A perfect compliance storm

Add Title IX to an era of increasing female enrollment, shrinking budgets and enlarged football rosters and what do you get?

Why, creative bookkeeping, of course.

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UPDATE:  Brian Cook gets medieval all over the NYT’s ass.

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17 Comments

Filed under It's Just Bidness

17 responses to “A perfect compliance storm

  1. D.N. Nation

    “Football is the elephant in the whole thing,” Mr. Crouthamel said. “That’s the monster.”

    To quote my younger self in a letter to the editor of Athens’ Flagpole Magazine, when they were going on their (annual) rant about how football at Georgia should be cut down to the intramural level or something:

    “Great idea! YOU go to the 50 yard line with a megaphone and YOU tell the boosters.”

  2. Regular Guy

    I know I’m far from the first person to bring this up, but there really does need to be some sort of adjustment factor for the fact that there is no women’s sport with a similar roster size as football. Football shouldn’t be looked at as the “elephant in the room”, as the article refers to it, it should be looked at as the “cash cow”. Without football, a lot of the women’s teams (and a lot of men’s teams too) couldn’t exist. I have two young daughters, and I want them to have opportunities should they pursue athletics, but I also don’t think a university should have to create a whole bunch of women’s programs just to offset 1 men’s program.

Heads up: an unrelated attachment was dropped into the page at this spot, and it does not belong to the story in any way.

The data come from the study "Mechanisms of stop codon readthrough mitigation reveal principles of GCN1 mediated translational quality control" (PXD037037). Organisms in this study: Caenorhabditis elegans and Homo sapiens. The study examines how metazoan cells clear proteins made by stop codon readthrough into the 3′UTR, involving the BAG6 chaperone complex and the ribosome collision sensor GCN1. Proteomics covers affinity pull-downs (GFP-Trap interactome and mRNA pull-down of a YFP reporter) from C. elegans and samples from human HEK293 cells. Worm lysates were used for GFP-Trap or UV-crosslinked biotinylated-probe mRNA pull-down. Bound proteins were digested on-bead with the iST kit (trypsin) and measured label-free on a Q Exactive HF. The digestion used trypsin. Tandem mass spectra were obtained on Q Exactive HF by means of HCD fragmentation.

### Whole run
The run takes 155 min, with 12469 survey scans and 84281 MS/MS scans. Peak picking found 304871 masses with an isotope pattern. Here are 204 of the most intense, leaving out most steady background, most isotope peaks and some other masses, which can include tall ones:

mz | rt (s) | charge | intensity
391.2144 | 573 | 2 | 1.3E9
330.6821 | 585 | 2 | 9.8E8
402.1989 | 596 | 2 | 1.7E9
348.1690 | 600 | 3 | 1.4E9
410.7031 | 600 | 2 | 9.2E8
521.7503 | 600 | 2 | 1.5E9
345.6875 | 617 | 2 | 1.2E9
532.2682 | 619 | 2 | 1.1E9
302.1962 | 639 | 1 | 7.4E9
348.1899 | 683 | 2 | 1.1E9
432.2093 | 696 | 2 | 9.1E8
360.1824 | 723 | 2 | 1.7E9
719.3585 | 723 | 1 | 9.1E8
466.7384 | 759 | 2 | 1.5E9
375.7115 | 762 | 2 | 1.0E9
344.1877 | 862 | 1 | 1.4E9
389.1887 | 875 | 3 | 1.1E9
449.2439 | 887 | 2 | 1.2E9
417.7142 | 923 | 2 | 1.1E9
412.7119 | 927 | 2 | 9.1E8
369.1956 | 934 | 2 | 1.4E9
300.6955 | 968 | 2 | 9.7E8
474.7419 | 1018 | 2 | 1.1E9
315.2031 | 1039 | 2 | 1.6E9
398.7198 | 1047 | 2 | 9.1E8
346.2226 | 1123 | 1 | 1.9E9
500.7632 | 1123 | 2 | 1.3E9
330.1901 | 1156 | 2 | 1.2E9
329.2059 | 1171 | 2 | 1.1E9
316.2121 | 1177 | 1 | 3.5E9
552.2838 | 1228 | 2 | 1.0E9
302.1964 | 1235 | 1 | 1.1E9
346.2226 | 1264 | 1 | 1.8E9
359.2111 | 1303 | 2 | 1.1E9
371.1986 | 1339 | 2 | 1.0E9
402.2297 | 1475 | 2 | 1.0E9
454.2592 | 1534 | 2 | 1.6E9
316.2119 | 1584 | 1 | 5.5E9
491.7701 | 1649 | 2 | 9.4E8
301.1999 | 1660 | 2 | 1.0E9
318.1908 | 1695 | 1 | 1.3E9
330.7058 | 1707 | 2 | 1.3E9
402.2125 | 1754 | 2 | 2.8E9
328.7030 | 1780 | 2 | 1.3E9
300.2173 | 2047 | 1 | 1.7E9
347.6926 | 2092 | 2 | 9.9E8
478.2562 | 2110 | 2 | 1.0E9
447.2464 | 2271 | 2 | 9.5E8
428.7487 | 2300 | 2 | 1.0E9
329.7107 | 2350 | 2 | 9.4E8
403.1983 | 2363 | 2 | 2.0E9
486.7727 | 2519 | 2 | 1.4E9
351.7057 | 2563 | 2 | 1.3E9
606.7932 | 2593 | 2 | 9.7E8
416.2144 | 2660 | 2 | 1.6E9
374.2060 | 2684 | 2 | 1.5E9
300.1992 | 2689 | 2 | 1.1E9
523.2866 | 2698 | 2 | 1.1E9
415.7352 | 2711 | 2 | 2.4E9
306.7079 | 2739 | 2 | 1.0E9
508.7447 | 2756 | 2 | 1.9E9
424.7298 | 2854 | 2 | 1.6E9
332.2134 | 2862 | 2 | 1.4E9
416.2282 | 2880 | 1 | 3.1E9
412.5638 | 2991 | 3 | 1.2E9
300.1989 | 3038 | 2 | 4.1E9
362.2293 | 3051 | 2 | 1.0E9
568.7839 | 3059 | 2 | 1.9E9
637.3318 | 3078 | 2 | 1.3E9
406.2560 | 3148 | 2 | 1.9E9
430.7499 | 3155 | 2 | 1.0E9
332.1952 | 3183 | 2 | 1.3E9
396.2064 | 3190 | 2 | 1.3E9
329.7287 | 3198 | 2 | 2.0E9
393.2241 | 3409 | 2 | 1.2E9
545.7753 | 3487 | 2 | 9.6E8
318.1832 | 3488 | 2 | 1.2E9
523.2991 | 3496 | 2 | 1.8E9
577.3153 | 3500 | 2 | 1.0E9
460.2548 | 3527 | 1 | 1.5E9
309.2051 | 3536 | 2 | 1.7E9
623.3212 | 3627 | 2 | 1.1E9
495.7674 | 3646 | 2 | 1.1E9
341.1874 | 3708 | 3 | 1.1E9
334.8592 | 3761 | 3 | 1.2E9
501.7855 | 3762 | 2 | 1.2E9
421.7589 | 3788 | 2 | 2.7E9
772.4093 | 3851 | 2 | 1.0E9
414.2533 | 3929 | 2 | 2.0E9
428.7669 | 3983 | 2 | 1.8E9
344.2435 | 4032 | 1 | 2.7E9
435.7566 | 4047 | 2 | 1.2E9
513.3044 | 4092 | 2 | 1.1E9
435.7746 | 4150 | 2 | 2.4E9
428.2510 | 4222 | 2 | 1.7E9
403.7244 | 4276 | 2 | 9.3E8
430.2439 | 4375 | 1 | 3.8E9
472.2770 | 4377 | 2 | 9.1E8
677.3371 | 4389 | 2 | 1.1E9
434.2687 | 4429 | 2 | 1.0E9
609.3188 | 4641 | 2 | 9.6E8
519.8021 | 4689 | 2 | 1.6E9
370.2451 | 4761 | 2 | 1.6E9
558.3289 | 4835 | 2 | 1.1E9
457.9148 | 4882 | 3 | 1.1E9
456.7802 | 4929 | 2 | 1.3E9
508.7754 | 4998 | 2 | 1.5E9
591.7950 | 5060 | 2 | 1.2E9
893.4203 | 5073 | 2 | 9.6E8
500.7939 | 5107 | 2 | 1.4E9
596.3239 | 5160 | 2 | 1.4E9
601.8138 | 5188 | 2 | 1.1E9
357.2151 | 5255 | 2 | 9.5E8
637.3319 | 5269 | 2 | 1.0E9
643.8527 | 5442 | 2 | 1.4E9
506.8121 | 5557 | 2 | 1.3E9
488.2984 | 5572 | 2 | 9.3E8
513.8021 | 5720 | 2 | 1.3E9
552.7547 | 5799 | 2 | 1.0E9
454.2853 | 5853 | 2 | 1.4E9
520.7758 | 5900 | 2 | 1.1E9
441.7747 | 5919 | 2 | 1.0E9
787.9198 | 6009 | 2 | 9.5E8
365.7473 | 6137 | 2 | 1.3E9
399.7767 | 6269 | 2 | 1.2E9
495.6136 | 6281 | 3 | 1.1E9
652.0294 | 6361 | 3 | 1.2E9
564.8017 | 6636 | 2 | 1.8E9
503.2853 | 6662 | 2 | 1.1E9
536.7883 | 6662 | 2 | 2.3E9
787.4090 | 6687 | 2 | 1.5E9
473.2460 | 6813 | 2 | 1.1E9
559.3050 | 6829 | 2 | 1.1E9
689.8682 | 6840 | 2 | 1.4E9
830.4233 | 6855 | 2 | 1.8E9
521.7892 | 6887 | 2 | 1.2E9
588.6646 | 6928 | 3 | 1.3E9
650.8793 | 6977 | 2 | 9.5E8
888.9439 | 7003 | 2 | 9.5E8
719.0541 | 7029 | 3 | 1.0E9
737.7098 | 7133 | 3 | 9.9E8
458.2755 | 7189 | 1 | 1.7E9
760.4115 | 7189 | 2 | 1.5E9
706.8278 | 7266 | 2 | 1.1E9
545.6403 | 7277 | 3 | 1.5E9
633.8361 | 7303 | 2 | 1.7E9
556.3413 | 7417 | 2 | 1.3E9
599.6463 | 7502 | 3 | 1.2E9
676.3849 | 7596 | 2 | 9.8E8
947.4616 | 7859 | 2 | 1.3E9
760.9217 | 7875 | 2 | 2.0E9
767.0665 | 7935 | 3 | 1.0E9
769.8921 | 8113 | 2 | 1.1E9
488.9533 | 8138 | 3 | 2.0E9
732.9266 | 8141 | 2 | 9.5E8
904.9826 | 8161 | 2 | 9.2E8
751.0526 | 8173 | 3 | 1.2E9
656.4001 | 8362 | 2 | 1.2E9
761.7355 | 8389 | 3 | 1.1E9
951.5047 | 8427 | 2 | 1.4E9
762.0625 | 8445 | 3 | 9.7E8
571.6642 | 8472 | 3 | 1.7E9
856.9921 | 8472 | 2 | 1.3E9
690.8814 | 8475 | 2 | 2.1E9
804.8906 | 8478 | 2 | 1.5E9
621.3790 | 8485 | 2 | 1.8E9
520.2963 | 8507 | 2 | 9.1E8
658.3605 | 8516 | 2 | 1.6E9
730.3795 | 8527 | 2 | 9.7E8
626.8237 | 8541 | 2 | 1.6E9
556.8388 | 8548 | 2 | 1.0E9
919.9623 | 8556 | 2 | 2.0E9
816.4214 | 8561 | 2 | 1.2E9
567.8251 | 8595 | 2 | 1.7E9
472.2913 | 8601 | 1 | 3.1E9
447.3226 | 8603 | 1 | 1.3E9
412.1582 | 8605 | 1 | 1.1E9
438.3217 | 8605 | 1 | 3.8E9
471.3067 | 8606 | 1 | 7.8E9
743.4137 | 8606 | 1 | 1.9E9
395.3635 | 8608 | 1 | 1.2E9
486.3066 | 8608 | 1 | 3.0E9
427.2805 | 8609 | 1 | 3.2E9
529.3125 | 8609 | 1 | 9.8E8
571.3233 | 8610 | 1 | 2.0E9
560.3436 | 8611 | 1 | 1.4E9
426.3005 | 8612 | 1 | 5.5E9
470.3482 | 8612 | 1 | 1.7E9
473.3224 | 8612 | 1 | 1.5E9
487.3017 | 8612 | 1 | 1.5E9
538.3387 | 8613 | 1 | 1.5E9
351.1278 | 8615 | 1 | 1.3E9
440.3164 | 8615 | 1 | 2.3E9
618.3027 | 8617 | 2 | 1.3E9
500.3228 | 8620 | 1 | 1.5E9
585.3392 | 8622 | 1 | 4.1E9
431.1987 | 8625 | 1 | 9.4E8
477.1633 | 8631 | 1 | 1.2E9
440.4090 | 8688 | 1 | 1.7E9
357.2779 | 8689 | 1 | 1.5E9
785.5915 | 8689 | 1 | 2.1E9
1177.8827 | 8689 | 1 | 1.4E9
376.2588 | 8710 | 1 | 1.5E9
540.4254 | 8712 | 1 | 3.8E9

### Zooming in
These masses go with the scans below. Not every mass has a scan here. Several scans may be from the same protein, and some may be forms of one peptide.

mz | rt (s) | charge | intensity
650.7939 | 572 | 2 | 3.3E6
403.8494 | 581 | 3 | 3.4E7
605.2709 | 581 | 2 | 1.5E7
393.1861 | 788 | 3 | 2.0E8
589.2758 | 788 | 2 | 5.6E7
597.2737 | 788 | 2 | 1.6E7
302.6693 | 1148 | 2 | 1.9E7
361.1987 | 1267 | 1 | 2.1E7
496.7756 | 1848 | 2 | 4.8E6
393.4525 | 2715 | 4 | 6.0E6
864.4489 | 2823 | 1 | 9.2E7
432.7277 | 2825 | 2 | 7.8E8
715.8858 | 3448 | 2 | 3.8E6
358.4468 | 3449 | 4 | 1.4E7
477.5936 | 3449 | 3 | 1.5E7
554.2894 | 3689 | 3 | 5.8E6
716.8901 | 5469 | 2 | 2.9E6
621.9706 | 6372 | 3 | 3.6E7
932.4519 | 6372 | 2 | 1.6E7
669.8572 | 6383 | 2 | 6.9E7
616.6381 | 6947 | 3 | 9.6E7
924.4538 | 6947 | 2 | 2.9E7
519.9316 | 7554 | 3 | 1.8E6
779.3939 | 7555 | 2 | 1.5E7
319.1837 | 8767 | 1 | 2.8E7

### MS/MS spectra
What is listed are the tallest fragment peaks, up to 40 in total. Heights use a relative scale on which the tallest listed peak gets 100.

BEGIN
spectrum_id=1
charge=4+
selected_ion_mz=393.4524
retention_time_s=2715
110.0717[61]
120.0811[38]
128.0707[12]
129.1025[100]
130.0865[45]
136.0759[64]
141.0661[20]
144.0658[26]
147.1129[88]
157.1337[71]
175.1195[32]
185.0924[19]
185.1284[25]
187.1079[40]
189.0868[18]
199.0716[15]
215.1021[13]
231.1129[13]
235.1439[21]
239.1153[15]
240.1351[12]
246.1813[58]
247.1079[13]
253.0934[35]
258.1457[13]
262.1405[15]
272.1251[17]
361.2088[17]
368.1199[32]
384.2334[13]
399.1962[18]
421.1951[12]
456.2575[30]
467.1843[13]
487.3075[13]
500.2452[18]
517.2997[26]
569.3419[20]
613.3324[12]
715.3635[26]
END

I know it’s not “fair” that college football is valued above the other sports….I’m sure the athletes in the other sports work just as hard and make just as many sacrifices, without getting anywhere near the perks. But we deal in reality, and in reality, what’s “fair” is a very small part what makes up our lives. Of course, the mentality in most academic settings is far from reality.

  3. Macallanlover

    And you wonder how our government could have gotten us into such a financial crisis. The fanatical, and naive, pursuit of creating “true equality”, regardless of how stupid a law is, has cost taxpayers trillions of dollars over the past 4+ decades. Title IX may be miniscule in it’s contribution to our debt, but money is rarely an object to idealists. I predict it will not cost us trillions going forward; we will be forced to act much smarter in the near future.

    • Zdawg

      We should lump in taxing corporations with true equality then. Many (GE for example) find loopholes. If we could just lower the corporate tax rate and enforce ‘true equality’ for all corporations, then that would be a start.

      • Macallanlover

        Somehow I think you would not really be in favor of true equality in taxing, where the 51% of people who pay zero Federal Income taxes had to ante up. But I will play along, I am fully in favor of a flat tax for all…individuals and corporations. I will even throw in an exemption for the first $10K of individual income before applying the flat rate to give lower income folks an edge.

  4. MT